TV & Radio
It would be laughable if it wasn't so true: the world is run by morons in suits.
And the higher up the foodchain you explore, the more ridiculous the power games are, played by those suits as they desperately cling to their ephemeral trappings of dominion.
The nightly news just skims the surface - there's a web of PR and marketing decoys set up to prevent the revelation of the cogs and wheels of influence and the average punter is told just the what, where and when, rather than the how.
So who's left to reveal the Machiavellian machine?
Enter satire, stage left.
The undisputed heavyweight champ of this genre at the moment is Armando Iannucci. Emerging from his red corner in the Britpop 1990s, he jabbed at the establishment from radio with clever, cult, spoof news shows such as The Day Today and On The Hour. These days, he's developed a mighty left hook which he delivers through mainstream fake-fly-on-the-wall political documentaries such as Veep and The Thick of It, which is about to air its fourth series in New Zealand.
Along for the ride throughout Iannucci's career has been actor Rebecca Front, whose blundering government minister Nicola Murray from The Thick of It series three has now become leader of the opposition.
When the Sunday Star-Times catches up with her for a chat about what's been flagged as the final series, it's little surprise that her next engagement is to head into a BBC studio to film an interview commemorating the archetype of British political satire Yes, Minister. "What's great is that it gave me the chance to watch lots of Yes, Minister episodes last night. And what strikes you is how well it all still works. It doesn't feel dated because the themes of politics are all still there and you find yourself looking for parallels," Front says.
"The Thick of It is very influenced by Yes, Minister. It's about how politics works and how those who are part of politics operate."
Although, like Yes, Minister, The Thick of It's storylines are heavily guided by current themes in Westminster (series four has a coalition government and a Leveson-style public inquiry), it's not filmed week-to-week to keep up with the news agenda.
This makes for a far easier transition to foreign screens, especially those in New Zealand where British news is piped on to our broadcasts and into our newspapers daily and where our politics and politicians seem whelped from a similar breed.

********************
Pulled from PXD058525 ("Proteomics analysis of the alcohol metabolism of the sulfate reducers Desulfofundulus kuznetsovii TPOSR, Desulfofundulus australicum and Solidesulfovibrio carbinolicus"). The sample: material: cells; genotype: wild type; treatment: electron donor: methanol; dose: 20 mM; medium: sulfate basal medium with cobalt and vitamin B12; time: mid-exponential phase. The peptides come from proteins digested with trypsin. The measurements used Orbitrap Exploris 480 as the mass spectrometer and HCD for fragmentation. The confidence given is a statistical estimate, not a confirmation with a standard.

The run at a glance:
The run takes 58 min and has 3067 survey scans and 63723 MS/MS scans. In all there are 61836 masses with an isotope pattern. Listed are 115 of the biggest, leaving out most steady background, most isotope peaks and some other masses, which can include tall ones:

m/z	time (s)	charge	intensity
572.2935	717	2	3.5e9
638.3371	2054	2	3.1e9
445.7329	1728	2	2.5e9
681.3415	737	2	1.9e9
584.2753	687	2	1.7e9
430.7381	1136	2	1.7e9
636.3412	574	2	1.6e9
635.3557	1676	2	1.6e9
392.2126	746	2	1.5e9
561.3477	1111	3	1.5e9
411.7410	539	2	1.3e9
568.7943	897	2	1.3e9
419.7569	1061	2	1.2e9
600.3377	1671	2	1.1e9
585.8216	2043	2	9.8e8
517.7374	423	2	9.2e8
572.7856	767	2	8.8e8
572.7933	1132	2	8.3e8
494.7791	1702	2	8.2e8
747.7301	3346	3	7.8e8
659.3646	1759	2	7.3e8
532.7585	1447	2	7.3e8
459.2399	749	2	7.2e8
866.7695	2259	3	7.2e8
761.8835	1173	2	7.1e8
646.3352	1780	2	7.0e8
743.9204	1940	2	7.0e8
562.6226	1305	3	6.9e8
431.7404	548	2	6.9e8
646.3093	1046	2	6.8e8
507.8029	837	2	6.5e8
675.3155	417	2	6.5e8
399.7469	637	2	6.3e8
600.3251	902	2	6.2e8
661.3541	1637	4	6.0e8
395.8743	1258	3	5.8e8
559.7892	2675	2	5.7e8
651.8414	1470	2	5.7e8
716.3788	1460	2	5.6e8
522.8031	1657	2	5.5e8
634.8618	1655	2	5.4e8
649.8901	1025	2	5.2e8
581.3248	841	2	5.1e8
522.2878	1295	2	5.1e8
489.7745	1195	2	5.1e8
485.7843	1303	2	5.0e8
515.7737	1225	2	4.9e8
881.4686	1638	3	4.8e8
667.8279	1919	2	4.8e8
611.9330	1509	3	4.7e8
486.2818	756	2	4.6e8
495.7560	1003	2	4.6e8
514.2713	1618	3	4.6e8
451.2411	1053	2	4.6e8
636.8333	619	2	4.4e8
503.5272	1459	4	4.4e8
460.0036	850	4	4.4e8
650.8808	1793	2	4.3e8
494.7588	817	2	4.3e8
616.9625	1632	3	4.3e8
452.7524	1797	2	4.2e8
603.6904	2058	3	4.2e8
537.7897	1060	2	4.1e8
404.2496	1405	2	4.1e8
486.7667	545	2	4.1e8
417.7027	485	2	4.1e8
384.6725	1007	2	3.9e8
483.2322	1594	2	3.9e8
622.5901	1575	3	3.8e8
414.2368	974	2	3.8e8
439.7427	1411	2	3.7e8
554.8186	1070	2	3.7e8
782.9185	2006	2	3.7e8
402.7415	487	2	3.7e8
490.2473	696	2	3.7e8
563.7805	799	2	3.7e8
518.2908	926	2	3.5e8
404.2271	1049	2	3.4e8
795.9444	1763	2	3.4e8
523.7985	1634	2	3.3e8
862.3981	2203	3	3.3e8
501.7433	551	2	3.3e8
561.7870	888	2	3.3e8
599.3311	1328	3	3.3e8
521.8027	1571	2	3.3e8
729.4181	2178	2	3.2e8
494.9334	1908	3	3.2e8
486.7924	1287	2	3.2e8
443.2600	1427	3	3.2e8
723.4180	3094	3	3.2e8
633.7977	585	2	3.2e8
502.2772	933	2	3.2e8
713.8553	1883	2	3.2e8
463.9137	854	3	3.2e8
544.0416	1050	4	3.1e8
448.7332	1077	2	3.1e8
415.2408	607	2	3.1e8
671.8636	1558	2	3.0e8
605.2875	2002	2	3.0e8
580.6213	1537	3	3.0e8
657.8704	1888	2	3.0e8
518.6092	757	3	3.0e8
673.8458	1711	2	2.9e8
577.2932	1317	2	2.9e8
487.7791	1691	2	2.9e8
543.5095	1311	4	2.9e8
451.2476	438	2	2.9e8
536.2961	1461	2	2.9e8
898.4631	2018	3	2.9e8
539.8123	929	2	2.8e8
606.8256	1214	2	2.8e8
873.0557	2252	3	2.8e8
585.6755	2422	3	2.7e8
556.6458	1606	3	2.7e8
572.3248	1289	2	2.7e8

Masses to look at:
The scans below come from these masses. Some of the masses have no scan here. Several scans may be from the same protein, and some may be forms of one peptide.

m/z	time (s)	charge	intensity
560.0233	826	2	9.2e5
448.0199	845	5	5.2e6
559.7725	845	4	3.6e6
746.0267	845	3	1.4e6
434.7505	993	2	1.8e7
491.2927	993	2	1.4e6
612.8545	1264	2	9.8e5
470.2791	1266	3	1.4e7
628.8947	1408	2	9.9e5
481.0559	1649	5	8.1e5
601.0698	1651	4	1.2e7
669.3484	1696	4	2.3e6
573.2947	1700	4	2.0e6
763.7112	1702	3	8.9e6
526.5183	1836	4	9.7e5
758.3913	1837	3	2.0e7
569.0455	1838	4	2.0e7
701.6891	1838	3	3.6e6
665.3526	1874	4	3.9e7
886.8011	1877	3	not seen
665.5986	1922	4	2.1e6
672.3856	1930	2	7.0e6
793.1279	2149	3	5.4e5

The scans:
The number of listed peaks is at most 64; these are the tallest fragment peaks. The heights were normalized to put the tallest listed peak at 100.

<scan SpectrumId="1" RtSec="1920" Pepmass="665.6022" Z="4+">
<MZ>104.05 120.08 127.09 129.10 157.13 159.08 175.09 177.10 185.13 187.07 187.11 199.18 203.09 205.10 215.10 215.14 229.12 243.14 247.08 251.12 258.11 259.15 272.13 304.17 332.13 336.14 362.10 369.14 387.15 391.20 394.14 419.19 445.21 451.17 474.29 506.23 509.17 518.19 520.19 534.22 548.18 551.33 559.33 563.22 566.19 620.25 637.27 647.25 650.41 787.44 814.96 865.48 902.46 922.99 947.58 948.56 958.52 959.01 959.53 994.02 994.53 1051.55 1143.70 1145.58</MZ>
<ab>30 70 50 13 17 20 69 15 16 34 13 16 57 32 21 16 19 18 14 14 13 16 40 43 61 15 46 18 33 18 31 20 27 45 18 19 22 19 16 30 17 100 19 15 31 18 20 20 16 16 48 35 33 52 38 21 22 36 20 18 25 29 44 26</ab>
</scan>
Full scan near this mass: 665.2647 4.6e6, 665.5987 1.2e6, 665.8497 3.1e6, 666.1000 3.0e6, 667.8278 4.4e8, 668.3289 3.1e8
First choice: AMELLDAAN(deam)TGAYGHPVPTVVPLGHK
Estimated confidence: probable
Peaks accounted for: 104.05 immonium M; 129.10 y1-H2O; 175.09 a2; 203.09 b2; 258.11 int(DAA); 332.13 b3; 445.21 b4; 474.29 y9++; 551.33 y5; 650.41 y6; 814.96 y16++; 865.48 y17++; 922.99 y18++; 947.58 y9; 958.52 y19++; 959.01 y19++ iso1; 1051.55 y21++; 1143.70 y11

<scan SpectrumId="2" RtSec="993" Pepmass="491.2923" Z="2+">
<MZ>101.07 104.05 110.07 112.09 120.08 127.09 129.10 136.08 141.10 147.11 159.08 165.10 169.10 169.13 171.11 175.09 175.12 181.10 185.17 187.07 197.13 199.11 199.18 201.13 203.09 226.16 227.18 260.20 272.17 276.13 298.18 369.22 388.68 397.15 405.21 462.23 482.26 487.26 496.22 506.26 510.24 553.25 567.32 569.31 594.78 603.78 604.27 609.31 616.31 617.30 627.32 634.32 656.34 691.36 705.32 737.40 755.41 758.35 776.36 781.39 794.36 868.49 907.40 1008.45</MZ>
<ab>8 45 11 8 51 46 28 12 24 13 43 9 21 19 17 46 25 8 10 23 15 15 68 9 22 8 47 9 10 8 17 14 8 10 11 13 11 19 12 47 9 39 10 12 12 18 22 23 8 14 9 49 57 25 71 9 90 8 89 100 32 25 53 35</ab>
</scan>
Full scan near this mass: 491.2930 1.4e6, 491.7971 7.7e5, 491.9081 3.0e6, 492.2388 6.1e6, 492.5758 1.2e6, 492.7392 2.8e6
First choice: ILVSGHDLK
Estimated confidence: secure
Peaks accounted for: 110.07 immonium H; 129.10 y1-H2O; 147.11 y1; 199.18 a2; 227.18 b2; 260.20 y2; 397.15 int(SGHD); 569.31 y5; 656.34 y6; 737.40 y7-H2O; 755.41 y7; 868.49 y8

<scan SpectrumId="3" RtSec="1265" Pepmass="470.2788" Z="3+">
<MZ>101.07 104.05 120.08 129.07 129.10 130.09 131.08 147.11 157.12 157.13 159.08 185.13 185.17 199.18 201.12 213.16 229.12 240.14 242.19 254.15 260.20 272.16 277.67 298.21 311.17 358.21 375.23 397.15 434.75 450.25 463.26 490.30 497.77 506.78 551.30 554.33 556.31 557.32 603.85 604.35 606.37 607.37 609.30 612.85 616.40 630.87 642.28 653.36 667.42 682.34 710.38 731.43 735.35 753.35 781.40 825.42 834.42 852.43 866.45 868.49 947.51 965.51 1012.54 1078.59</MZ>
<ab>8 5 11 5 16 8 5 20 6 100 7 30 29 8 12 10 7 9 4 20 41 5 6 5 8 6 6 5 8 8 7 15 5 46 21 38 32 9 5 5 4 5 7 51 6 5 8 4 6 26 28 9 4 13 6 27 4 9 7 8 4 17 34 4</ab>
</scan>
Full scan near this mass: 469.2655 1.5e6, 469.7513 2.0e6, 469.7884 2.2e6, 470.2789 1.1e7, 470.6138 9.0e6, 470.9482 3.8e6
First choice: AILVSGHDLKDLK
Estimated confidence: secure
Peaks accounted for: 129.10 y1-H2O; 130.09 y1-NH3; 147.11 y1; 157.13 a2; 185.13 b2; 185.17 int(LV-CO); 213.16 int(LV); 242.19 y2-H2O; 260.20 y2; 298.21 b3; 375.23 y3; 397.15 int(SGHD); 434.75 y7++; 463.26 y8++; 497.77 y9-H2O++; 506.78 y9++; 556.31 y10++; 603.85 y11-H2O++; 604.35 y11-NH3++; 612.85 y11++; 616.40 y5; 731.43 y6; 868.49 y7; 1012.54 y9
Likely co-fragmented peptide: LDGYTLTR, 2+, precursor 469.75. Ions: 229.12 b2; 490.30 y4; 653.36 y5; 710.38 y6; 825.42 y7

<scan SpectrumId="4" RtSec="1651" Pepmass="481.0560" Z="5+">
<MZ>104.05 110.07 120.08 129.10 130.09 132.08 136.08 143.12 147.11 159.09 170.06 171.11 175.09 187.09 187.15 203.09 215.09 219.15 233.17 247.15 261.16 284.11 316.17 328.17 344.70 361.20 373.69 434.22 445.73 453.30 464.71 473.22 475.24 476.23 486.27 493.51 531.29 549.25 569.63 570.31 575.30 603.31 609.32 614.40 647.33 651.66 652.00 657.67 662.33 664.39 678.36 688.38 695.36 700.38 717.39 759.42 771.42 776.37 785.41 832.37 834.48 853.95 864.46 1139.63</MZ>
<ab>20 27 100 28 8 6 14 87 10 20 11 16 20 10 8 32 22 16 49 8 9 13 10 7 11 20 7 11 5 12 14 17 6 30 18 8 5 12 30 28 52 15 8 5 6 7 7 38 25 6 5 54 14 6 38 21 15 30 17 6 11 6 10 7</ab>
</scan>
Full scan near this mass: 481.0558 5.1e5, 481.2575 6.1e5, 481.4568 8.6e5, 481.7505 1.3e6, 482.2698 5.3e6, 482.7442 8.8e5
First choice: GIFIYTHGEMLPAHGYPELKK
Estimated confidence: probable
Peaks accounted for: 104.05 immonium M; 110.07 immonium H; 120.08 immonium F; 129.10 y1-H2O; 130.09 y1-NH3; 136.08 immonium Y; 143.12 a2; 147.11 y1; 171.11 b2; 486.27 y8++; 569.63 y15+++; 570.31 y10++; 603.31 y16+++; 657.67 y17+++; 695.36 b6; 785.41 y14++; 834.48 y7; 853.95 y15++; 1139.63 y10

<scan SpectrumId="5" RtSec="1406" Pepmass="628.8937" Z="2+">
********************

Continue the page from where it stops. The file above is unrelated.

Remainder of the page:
"I was quite surprised when I heard that it did well in other countries," says Front.
"I suppose it's because it's not about procedural politics. It's about the desperate clinging on to power. It's about people. On the basic mistrust that all the characters have for each other.
"Since I've been part of the show I've heard from MPs that they say it's very close. One ex-cabinet minister even said he liked it, although sometimes it wasn't as harsh as it actually got.
"No matter what the storyline, every episode has something which will ring true with the audience."
And much of that is down to Iannucci.
"He's a politics geek. He understands power and is able to fairly accurately represent it while at the same time creating something which is a successful comedy.
"He's not so hands on as he used to be because he's got so many other projects and there's simply not the time.
"But he's exactly the same as a person. From the beginning he's been able to make a type of creative chaos out of which would come these wonderful lines. You know that if Armando gets in touch, whether it's weeks or months before the event, you just assume it's going to be good."
One of The Thick of It's greatest coups was when the word "omnishambles" - coined by the show's foul-mouthed lord of the dark art of spin-doctoring, Malcolm Tucker (played majestically by Peter Capaldi) - found its way into a House of Commons' Prime Minster's Questions debate in April via the soundbite-seeking leader of the real opposition, Ed Miliband.
Most of Tucker's outbursts are so X-rated that they'd be edited from a Tourette's debate in a Scottish dockworkers meeting (one of the cleaner ones gives you the sense, though: "Well, you know me, I'm a man of principle. I like to know whether I'm lying to save the skin of a tosser or a moron.").
But being "Tuckered" has become a badge of honour for Capaldi's fellow actors and has spawned online fan sites of his vitriolic verbal slapdowns.
"It's brilliantly scripted with a tiny peppering of improvisation," says Front. "But Peter's great. It has to be quite cleverly executed and when you've been ‘Tuckered' it can be terrifying."
From its inception in 2005, The Thick of It has pecked at the entrails of political power games while also picking up a couple of Bafta awards for best British sitcom and best comedy actor awards for Front and Capaldi.
That this is to be the final series seems a shame but, because our era of "open government" has bred little more than distrust and disenchantment, there's still ample room for more satirical outpourings from the likes of Iannucci.
In many ways his comedic touch has become an important part of our acceptance of democracy. The world is run by morons in suits: it's laughable because it's true.
The Thick of It, Friday, 9pm, UKTV
- © Fairfax NZ News